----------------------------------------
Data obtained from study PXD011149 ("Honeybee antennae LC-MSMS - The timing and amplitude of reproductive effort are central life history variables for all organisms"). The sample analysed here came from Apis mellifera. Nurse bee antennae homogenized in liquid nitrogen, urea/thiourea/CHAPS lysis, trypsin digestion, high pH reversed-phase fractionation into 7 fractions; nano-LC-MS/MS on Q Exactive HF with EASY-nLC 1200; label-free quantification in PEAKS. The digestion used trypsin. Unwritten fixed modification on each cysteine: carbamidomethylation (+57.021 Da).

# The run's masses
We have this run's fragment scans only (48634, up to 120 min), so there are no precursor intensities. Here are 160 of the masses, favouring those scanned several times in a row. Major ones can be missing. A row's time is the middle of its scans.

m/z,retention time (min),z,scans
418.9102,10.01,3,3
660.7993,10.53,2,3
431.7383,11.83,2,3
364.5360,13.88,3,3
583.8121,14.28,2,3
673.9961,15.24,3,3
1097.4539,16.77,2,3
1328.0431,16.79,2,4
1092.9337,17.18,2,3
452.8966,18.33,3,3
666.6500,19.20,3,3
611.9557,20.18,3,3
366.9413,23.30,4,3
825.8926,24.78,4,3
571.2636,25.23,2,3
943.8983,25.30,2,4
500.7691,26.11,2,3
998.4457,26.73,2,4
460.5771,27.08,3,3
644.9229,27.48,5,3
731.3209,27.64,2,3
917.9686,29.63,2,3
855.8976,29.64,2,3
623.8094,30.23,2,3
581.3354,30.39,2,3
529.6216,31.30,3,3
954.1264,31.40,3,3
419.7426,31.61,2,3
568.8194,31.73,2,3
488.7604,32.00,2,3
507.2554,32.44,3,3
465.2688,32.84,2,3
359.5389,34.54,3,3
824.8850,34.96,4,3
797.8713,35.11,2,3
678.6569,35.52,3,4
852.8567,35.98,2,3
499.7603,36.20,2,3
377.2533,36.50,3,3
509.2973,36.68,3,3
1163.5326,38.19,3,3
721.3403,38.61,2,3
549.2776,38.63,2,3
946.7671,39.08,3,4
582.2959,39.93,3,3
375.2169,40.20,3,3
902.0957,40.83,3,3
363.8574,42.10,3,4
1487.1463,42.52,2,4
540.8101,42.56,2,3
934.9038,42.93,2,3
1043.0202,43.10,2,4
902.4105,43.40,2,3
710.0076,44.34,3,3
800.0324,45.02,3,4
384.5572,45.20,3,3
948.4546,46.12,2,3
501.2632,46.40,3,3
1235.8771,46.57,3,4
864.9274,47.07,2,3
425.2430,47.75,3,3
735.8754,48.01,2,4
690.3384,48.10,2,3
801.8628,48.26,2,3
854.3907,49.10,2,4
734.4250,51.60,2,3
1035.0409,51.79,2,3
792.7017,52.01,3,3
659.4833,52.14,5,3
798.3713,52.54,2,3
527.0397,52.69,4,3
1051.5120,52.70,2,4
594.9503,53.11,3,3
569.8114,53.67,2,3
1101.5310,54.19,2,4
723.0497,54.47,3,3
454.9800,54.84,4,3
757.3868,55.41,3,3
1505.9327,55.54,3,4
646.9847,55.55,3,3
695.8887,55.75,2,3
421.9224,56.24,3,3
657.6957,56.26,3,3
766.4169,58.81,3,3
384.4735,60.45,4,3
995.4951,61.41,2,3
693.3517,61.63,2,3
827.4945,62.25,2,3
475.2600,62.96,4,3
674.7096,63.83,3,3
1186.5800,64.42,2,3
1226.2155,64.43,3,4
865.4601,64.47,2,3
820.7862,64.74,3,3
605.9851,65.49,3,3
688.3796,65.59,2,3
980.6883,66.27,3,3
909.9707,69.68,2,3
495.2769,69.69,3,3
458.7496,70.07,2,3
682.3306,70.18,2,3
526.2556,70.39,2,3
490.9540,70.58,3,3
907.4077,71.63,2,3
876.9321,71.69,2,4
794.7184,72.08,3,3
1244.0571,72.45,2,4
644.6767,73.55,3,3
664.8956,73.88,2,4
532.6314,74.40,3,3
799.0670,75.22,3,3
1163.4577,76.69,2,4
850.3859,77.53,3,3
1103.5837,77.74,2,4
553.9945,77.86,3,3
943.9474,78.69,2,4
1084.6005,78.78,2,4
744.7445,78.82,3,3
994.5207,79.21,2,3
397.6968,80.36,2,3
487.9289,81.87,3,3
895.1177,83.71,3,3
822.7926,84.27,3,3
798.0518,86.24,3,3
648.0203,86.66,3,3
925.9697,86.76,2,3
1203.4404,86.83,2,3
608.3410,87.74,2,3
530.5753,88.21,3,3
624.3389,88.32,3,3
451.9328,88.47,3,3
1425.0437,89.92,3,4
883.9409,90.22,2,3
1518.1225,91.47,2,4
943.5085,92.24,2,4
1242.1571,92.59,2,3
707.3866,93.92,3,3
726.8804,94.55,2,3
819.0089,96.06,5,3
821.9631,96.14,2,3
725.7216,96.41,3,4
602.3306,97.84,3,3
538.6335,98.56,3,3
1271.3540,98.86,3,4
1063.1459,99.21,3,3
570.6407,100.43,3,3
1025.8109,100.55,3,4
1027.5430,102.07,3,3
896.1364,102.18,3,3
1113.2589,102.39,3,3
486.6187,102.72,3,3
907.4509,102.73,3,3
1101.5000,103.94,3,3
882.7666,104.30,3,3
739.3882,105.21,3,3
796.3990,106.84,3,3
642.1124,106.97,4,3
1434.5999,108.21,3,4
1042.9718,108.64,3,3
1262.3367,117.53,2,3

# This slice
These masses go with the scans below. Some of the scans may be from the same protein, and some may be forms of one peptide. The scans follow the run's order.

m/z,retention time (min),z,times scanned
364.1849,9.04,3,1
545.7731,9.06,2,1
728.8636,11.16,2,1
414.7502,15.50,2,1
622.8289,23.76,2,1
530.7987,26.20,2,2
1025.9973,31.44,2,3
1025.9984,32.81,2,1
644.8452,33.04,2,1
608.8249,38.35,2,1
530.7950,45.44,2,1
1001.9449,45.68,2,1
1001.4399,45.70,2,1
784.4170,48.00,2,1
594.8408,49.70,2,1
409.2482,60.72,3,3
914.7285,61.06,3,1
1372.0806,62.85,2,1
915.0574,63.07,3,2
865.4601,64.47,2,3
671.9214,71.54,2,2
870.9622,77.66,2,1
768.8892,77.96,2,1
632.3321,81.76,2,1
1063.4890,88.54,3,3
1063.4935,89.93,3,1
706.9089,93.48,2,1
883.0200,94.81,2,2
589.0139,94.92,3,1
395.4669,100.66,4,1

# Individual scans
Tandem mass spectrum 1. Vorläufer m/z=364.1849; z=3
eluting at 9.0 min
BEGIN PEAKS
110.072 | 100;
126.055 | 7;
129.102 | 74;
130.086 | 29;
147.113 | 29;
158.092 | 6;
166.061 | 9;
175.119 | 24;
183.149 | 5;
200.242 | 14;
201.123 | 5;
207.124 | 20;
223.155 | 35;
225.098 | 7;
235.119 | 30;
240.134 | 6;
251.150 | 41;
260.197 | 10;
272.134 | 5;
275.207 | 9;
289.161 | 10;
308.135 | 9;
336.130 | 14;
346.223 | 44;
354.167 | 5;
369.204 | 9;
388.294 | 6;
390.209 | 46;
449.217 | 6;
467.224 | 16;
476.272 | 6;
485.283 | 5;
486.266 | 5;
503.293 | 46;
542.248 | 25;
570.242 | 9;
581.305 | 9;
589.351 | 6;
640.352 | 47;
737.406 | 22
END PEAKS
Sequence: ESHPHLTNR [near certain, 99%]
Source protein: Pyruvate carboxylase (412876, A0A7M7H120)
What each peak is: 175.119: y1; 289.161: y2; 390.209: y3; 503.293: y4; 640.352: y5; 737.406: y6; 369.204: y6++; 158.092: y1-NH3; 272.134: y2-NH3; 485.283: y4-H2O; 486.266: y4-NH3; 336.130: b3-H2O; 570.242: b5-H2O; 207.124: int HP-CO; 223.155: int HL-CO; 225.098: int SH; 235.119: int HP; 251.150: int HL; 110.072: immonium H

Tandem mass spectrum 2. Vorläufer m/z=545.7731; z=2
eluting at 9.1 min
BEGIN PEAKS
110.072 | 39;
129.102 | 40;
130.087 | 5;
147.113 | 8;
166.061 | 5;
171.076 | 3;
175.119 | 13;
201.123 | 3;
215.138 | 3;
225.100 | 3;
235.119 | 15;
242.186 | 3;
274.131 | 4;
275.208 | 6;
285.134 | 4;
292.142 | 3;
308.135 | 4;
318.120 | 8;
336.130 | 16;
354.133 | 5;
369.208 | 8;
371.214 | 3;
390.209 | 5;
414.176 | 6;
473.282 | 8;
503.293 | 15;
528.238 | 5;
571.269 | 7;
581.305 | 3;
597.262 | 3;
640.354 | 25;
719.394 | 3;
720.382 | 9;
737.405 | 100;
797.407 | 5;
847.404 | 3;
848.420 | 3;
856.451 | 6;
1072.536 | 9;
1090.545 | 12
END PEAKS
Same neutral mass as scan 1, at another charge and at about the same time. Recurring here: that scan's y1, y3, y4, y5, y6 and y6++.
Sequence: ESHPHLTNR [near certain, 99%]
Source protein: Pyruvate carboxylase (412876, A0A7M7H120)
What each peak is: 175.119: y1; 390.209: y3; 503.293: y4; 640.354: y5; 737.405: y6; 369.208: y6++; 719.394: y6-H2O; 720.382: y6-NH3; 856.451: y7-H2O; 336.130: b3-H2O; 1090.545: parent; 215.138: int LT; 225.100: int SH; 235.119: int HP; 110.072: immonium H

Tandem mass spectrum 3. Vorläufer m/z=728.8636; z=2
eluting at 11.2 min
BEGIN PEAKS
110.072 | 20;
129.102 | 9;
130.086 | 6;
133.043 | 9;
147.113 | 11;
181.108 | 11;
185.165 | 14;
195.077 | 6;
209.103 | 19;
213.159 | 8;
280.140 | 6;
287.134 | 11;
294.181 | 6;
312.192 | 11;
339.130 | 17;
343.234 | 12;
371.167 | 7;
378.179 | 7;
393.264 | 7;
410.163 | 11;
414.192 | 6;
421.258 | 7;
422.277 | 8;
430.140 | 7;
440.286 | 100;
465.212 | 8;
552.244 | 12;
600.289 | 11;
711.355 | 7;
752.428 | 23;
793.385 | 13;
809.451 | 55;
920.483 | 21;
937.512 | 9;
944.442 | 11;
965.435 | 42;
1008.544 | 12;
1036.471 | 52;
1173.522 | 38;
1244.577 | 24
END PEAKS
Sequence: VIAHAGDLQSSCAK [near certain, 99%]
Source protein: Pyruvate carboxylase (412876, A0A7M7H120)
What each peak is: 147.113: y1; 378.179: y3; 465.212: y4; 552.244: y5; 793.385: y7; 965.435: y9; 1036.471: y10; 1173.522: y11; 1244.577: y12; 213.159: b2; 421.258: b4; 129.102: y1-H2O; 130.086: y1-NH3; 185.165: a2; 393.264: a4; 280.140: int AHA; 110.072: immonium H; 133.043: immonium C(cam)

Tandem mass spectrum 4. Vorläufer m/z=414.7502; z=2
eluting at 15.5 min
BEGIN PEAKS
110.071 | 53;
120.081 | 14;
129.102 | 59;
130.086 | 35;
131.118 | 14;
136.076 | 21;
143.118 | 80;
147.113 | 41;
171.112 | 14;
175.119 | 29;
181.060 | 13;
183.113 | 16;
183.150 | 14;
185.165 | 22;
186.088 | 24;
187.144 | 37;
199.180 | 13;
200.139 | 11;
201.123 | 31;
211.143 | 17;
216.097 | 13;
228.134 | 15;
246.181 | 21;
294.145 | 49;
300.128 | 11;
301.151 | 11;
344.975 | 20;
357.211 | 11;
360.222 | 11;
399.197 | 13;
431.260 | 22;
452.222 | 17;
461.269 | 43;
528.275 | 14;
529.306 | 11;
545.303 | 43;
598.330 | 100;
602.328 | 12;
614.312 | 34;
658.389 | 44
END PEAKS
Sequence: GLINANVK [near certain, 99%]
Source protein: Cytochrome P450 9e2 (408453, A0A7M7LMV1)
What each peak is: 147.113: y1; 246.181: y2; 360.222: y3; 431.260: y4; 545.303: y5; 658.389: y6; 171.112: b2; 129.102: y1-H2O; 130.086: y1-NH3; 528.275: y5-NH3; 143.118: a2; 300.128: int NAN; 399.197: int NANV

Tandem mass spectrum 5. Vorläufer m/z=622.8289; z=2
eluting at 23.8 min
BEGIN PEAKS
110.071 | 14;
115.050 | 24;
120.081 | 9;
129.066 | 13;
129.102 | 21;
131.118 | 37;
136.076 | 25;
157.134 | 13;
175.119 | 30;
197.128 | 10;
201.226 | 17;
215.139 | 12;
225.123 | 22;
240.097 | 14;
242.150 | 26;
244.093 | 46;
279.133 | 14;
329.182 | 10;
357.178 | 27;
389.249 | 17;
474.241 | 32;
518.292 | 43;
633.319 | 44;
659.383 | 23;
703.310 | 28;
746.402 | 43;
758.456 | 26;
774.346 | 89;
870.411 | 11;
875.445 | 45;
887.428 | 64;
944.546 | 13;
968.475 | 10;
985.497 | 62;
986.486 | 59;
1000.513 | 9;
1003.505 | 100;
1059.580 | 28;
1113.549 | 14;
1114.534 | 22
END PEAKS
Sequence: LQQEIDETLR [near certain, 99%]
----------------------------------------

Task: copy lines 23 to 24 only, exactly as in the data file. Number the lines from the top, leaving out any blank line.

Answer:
460.5771,27.08,3,3
644.9229,27.48,5,3